4) Actions taken by Lincoln to escalate hostilities with the Confederate states.
In writing this biographical section, please try to make liberal use of primary source materials. For example, quotes from the biography written by Lincoln’s law partner William Herndon, Lincoln’s speeches, and criticisms by Lincoln’s contemporaries would all be welcome. Please use your discretion.
The biography section must be completed by December 10 and must be in MS Word Format. Please contact me directly with any questions. My number is 614.225.1003 and my email is .
Thank you very much for your help with this project.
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Essay Instructions: answer each question by one to two paragraph.
Chapters 7 and 8
1. What is deviant behavior? Explain the role of norms and societal reactions. According to Stark, what is wrong with defining crime as "actions that violate the law?"
2. What is differential association theory? According to the text, what are some aspects of deviance that are not consistent with differential association theory?
3. Control theorists (also called social control theory, or social bonding theory), especially Travis Hirschi, begin with the question, “Why don’t they do it?” So, according to control theory, why do most people conform most of the time (4 bonds)?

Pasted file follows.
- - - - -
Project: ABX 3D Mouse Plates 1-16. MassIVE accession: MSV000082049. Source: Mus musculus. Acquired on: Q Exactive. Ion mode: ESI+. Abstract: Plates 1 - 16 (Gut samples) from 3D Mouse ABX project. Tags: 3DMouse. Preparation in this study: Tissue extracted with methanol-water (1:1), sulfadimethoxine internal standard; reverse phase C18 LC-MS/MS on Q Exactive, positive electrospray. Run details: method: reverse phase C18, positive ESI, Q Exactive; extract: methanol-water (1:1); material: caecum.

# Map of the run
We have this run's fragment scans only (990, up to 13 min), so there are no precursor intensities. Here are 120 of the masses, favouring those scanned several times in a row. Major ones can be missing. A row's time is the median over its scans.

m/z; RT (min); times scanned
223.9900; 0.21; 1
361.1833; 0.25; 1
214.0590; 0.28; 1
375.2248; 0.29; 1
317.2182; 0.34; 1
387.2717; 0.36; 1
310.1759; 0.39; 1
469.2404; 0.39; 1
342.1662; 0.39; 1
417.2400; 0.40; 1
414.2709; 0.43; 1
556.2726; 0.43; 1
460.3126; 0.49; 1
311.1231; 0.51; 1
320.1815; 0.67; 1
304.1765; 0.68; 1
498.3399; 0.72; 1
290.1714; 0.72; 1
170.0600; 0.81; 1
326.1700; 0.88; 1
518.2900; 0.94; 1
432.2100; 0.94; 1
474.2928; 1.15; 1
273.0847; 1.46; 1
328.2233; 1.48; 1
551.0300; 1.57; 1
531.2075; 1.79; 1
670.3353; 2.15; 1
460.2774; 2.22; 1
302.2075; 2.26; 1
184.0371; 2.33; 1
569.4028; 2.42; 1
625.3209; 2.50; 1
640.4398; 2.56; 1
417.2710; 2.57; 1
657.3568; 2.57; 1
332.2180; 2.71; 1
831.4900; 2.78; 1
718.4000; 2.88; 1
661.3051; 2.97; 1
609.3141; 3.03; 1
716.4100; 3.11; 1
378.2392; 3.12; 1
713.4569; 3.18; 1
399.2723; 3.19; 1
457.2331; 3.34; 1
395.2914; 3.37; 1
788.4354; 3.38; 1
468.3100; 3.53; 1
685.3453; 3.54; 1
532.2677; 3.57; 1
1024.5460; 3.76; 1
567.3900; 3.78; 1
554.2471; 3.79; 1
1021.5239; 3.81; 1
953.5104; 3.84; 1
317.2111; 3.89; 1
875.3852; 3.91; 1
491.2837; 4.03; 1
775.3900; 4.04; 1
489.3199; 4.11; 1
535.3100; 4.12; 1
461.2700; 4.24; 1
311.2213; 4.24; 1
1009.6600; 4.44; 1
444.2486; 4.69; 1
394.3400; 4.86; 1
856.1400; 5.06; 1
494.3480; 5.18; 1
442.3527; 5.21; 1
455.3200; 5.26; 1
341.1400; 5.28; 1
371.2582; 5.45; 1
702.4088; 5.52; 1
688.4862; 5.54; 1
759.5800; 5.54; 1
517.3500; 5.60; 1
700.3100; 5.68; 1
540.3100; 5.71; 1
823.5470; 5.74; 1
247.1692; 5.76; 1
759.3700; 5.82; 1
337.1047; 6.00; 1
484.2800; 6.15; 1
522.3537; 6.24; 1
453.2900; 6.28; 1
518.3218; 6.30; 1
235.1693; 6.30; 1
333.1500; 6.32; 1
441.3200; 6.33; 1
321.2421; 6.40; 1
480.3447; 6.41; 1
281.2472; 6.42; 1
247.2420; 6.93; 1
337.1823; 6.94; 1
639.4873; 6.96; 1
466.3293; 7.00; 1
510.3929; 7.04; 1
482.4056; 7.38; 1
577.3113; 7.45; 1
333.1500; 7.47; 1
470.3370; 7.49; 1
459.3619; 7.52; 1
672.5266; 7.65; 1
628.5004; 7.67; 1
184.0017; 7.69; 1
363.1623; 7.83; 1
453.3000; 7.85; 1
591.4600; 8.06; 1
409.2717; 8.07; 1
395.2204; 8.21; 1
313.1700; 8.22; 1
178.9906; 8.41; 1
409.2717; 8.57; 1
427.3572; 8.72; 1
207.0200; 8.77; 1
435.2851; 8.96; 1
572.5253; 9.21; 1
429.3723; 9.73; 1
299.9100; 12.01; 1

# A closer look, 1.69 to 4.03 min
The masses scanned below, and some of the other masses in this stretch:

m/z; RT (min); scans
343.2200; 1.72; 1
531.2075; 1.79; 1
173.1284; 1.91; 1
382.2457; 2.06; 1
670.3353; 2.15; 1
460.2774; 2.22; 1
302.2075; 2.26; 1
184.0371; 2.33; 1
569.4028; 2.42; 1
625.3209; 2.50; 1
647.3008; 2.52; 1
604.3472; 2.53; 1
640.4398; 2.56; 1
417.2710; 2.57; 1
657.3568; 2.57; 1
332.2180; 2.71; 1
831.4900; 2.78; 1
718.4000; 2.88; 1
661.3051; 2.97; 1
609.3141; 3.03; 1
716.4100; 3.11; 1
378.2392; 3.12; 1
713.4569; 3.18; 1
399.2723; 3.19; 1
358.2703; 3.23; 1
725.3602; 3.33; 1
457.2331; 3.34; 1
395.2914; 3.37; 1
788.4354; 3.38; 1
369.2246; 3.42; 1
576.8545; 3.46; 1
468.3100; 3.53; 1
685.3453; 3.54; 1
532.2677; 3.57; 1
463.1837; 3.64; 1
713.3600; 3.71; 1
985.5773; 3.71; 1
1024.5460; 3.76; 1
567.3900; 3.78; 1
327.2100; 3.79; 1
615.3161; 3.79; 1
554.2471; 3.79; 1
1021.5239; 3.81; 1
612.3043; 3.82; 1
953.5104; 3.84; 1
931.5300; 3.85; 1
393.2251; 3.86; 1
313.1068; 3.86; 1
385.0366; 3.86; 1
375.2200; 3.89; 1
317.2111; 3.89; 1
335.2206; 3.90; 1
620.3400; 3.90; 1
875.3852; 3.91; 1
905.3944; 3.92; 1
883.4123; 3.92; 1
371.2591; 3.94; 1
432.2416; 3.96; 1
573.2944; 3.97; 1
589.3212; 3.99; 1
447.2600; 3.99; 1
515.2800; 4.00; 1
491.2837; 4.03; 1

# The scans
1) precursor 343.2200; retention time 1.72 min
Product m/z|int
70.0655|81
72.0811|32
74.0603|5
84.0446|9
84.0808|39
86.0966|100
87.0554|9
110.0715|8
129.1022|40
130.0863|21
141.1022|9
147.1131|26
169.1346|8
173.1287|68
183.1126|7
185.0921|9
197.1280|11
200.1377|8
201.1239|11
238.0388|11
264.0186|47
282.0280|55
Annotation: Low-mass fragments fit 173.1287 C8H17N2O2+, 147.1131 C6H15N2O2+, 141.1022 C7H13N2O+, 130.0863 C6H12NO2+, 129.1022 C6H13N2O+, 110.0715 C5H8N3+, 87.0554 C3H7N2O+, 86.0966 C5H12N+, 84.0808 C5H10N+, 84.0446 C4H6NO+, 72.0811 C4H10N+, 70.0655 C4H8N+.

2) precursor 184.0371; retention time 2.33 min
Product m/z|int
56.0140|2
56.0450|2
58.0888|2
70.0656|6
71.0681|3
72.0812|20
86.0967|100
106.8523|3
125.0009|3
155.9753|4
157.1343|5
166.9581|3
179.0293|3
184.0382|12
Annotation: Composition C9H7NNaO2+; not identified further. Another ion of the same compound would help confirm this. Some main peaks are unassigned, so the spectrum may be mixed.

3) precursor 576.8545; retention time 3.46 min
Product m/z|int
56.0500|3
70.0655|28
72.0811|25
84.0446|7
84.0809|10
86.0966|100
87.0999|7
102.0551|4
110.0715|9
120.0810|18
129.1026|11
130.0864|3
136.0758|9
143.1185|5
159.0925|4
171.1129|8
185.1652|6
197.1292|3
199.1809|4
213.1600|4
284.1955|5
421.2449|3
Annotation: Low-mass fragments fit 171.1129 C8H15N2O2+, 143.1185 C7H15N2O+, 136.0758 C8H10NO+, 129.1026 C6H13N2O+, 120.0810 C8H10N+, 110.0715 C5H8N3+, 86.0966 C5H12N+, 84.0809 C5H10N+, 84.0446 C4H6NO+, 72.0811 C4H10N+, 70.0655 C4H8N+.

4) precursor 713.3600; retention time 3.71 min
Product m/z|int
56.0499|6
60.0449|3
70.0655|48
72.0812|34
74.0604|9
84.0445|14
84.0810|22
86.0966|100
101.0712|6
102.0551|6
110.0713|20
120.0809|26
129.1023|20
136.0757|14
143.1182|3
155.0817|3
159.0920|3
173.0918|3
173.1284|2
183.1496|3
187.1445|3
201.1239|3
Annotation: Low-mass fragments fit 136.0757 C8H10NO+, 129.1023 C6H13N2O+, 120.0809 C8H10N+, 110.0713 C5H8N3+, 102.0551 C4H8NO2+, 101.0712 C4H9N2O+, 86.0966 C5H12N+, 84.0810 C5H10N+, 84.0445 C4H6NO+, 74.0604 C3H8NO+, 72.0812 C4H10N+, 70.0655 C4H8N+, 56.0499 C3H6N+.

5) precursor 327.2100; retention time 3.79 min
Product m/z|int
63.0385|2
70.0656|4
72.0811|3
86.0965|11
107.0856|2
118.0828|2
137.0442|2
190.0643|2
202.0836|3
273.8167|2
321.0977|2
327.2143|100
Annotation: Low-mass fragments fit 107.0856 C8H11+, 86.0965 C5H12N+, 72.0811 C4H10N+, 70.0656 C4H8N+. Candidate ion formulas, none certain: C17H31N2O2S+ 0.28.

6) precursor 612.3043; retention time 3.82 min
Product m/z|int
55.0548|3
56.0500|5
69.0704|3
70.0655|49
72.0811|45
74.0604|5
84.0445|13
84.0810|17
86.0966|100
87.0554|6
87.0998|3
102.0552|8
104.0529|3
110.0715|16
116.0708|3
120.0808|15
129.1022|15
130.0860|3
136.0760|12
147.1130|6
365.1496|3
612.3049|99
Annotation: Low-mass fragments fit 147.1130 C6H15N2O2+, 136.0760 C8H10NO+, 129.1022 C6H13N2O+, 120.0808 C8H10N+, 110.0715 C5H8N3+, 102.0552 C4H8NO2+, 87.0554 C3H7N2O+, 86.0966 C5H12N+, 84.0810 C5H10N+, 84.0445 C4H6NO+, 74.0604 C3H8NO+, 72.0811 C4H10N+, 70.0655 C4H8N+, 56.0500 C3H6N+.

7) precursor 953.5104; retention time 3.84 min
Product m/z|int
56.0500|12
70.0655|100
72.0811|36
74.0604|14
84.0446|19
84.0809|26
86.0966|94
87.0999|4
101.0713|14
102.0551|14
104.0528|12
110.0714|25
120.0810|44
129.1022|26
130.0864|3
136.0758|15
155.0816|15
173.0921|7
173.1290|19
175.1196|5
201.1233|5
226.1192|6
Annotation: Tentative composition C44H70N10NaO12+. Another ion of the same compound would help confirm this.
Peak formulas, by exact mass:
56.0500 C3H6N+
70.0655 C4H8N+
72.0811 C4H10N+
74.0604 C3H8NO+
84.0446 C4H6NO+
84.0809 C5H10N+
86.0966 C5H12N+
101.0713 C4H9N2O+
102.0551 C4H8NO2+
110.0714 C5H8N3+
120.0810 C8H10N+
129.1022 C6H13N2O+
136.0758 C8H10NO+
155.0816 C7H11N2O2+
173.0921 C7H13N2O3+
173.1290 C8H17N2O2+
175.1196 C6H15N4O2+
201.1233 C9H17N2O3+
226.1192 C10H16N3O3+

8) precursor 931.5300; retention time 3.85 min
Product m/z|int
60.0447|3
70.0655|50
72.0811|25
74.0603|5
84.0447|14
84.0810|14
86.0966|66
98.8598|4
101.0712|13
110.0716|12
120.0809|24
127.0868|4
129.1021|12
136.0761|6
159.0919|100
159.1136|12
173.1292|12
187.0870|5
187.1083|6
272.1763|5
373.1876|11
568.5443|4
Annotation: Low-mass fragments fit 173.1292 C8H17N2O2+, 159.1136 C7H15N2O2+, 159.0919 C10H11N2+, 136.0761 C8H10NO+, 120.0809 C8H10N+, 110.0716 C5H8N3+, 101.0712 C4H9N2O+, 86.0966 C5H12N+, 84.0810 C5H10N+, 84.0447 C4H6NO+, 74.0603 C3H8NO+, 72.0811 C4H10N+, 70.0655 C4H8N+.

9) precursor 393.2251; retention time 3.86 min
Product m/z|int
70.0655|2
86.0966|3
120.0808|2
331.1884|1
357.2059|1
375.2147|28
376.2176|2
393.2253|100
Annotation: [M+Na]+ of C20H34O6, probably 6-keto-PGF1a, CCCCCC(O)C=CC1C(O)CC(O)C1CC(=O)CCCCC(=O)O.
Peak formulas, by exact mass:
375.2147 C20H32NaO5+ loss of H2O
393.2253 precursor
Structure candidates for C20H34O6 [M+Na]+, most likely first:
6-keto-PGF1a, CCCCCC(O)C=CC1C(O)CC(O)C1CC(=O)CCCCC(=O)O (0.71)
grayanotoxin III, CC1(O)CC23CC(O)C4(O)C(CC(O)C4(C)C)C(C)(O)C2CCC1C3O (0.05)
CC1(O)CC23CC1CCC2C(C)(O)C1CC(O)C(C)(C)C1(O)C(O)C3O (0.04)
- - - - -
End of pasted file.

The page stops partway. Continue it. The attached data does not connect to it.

4. What is labeling theory? In what three ways might deviant labels essentially “push” people into a career of secondary deviance?
5. Both social control / bonding theory (Hirschi) and deterrence theory are “control” theories. One focuses primarily on informal social control, the other formal social control. Explain.
6. Both Cambridge-Somerville and TARP are cited by Stark as experimental failures. Explain what makes each of these studies “experimental designs” (Hint: 2 conditions of an experiment?) and what each study found (or, in this case, failed to find).
7. According to Michael Hechter and Satoshi Kanazawa, what are the three primary reasons that social groups in Japan are able to exert such powerful personal control over members?
8. Summarize Jack Gibb's deterrence theory and explain why it is a form of rational choice theory. Why might some forms of deviant behavior be easier to deter (e.g., parking illegally?) than others (murder)?
Chapters 9 and 10
1. How did Karl Marx define the? How did Max Weber's definition of "class" differ from Karl Marx's?
2. Both functionalists (e.g., Davis and Moore) and conflict theorists (e.g., Marx, Mosca, etc.) see stratification is inevitable. Explain why each perspective reaches this conclusion.